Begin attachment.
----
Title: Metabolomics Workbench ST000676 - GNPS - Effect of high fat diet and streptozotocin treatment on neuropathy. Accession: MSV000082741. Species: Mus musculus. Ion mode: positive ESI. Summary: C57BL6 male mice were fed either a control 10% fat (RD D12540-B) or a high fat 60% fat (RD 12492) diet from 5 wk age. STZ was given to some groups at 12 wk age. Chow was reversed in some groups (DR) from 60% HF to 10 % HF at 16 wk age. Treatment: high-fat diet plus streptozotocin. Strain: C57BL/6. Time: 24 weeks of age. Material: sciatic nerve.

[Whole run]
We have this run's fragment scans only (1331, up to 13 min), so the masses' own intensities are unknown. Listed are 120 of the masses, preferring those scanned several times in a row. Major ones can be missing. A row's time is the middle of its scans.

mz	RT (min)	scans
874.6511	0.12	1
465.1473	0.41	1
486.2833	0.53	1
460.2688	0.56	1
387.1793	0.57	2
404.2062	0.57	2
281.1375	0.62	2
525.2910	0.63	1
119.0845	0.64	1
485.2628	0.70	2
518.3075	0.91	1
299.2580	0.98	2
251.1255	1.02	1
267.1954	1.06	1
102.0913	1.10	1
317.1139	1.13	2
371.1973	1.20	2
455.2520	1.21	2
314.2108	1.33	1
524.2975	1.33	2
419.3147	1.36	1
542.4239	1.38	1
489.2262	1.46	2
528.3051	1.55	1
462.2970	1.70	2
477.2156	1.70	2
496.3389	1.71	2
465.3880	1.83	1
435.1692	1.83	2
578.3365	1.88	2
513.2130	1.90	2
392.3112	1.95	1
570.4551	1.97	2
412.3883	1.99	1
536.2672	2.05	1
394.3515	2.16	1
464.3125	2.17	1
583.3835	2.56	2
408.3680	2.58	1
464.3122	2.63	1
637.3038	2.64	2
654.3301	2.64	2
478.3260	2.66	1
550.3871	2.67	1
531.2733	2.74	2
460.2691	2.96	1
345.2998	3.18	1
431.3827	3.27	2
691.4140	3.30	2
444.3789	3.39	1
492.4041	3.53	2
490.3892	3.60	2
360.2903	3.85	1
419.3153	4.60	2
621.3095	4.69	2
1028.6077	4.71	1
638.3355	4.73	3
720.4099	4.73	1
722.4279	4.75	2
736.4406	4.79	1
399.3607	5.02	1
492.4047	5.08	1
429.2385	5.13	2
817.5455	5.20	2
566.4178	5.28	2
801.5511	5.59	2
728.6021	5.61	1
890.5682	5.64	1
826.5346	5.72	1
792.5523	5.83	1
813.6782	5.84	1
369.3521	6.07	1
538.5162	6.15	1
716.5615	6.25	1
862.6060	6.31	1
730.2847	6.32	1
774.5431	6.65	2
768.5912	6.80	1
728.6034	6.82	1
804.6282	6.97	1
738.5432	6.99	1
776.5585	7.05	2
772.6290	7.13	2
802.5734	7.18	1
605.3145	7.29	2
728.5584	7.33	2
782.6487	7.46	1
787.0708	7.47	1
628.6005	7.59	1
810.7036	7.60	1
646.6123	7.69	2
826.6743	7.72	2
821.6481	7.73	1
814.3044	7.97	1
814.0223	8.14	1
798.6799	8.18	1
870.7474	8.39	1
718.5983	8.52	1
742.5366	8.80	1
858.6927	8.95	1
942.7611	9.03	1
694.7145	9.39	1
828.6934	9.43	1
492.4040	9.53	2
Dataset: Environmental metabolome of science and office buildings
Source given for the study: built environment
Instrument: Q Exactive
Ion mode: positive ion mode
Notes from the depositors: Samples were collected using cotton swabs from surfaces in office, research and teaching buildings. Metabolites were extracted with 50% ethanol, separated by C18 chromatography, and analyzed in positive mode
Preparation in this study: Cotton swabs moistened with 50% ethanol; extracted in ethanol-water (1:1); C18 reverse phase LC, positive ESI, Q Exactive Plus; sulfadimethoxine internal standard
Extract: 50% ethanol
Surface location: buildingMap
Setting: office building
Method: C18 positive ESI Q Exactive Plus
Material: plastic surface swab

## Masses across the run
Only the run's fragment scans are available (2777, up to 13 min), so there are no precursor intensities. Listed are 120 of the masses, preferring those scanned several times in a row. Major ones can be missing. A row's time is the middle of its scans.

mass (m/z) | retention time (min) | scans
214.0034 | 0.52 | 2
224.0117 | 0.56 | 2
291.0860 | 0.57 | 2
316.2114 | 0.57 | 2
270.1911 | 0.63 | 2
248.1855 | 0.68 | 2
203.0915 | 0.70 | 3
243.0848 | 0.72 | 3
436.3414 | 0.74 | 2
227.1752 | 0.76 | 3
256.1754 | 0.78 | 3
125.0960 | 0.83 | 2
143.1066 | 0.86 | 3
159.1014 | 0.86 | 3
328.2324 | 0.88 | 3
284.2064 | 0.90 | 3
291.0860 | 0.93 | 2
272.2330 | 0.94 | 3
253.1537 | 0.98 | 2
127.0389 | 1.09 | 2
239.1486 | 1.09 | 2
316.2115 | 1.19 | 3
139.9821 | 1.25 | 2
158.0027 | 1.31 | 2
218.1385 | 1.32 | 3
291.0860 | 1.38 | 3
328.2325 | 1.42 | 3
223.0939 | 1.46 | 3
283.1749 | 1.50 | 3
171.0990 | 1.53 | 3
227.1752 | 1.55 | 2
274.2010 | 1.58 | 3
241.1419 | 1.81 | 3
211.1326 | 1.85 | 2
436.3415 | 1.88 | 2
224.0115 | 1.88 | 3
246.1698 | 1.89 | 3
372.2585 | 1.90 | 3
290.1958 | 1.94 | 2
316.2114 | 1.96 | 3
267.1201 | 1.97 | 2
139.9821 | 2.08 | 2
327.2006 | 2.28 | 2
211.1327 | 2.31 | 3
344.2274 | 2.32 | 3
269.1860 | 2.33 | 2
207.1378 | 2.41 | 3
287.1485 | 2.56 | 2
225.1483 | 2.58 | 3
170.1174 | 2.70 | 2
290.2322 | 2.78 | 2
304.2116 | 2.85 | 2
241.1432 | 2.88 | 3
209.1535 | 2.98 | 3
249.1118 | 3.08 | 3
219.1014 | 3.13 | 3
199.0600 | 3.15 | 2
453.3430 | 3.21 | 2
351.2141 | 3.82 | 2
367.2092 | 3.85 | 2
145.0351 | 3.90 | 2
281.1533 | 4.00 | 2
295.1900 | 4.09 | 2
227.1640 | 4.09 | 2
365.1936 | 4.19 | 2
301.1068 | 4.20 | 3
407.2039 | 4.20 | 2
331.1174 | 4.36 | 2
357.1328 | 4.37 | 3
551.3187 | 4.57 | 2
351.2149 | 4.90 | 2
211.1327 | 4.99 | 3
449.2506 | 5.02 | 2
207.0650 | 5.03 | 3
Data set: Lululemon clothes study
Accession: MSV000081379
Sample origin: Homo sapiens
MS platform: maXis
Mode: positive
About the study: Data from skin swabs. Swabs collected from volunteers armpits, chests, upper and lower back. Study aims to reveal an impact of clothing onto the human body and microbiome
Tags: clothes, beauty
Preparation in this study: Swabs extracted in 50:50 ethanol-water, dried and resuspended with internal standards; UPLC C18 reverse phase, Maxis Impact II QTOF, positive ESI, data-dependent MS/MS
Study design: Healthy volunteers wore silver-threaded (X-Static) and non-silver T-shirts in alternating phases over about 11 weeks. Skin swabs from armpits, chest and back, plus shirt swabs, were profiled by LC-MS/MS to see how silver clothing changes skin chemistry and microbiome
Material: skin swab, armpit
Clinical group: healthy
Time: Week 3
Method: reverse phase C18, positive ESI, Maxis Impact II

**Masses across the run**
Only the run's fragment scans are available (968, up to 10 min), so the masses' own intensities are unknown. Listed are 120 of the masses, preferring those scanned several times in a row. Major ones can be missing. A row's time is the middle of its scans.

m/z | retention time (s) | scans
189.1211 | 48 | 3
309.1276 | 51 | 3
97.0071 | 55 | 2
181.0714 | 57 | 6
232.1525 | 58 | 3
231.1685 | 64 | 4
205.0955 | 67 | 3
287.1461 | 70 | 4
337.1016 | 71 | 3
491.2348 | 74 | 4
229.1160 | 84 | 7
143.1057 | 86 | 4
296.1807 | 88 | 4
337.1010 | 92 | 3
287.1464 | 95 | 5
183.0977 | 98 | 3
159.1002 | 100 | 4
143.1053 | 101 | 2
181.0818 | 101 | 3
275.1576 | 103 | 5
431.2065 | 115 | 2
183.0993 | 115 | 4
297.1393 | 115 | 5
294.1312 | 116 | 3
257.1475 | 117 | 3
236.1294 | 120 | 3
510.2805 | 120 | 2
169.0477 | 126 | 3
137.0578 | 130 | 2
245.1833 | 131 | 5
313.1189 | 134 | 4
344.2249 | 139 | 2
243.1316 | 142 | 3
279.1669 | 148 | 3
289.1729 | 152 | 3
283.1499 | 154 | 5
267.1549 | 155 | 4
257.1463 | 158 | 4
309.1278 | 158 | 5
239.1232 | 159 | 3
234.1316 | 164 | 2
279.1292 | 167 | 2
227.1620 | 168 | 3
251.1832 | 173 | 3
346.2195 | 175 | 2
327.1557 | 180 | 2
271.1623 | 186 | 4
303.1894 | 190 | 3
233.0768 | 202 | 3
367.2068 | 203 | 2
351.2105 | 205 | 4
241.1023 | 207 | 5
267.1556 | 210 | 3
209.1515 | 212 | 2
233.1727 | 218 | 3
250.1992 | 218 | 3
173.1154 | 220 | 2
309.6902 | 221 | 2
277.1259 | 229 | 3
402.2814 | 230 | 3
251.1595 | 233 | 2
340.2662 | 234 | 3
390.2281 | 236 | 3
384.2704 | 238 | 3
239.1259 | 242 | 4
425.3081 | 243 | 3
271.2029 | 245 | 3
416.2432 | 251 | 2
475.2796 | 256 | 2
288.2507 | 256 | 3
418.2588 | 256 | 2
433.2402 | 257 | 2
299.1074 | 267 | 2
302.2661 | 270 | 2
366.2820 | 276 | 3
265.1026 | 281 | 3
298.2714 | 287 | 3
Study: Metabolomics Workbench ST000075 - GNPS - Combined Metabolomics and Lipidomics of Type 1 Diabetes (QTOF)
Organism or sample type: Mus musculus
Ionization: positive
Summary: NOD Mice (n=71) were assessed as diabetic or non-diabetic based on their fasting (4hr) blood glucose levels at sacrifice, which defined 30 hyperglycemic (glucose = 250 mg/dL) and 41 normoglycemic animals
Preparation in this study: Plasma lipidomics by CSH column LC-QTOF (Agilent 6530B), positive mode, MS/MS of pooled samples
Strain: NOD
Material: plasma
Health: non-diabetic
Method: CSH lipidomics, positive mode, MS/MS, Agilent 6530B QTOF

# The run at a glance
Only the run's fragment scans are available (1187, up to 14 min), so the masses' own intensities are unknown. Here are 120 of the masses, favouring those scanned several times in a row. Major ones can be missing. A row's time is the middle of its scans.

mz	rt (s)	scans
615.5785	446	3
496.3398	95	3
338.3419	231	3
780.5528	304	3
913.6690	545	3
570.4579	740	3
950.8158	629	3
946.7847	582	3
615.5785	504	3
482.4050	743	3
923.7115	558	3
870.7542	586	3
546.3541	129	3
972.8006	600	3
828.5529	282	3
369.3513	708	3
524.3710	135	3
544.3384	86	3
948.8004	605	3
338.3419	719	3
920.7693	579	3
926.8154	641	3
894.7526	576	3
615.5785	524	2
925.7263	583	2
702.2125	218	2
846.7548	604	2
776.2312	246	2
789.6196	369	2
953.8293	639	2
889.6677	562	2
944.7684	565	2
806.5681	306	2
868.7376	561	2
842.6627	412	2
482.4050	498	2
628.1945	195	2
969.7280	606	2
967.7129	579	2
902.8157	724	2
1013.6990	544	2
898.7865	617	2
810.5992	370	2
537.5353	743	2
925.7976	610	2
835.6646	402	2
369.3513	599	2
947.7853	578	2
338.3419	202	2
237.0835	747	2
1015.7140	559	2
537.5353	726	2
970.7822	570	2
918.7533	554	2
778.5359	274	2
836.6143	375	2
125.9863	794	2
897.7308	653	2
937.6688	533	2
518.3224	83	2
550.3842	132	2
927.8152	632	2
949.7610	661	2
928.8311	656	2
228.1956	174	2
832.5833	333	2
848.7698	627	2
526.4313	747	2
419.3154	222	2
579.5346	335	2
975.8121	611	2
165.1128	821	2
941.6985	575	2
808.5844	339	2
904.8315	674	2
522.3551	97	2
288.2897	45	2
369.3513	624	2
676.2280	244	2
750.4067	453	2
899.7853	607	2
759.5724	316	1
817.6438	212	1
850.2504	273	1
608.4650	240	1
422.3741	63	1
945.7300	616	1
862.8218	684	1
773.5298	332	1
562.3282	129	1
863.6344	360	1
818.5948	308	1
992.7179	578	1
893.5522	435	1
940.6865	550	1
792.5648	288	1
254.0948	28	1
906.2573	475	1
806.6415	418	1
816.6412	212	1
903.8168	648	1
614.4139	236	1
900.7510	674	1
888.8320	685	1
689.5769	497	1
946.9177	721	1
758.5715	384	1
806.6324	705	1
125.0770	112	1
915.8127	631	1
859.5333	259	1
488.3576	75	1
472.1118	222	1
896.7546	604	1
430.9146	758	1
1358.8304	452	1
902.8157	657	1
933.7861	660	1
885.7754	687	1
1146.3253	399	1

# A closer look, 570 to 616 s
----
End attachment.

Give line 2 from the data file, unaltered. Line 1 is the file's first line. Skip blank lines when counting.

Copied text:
[Whole run]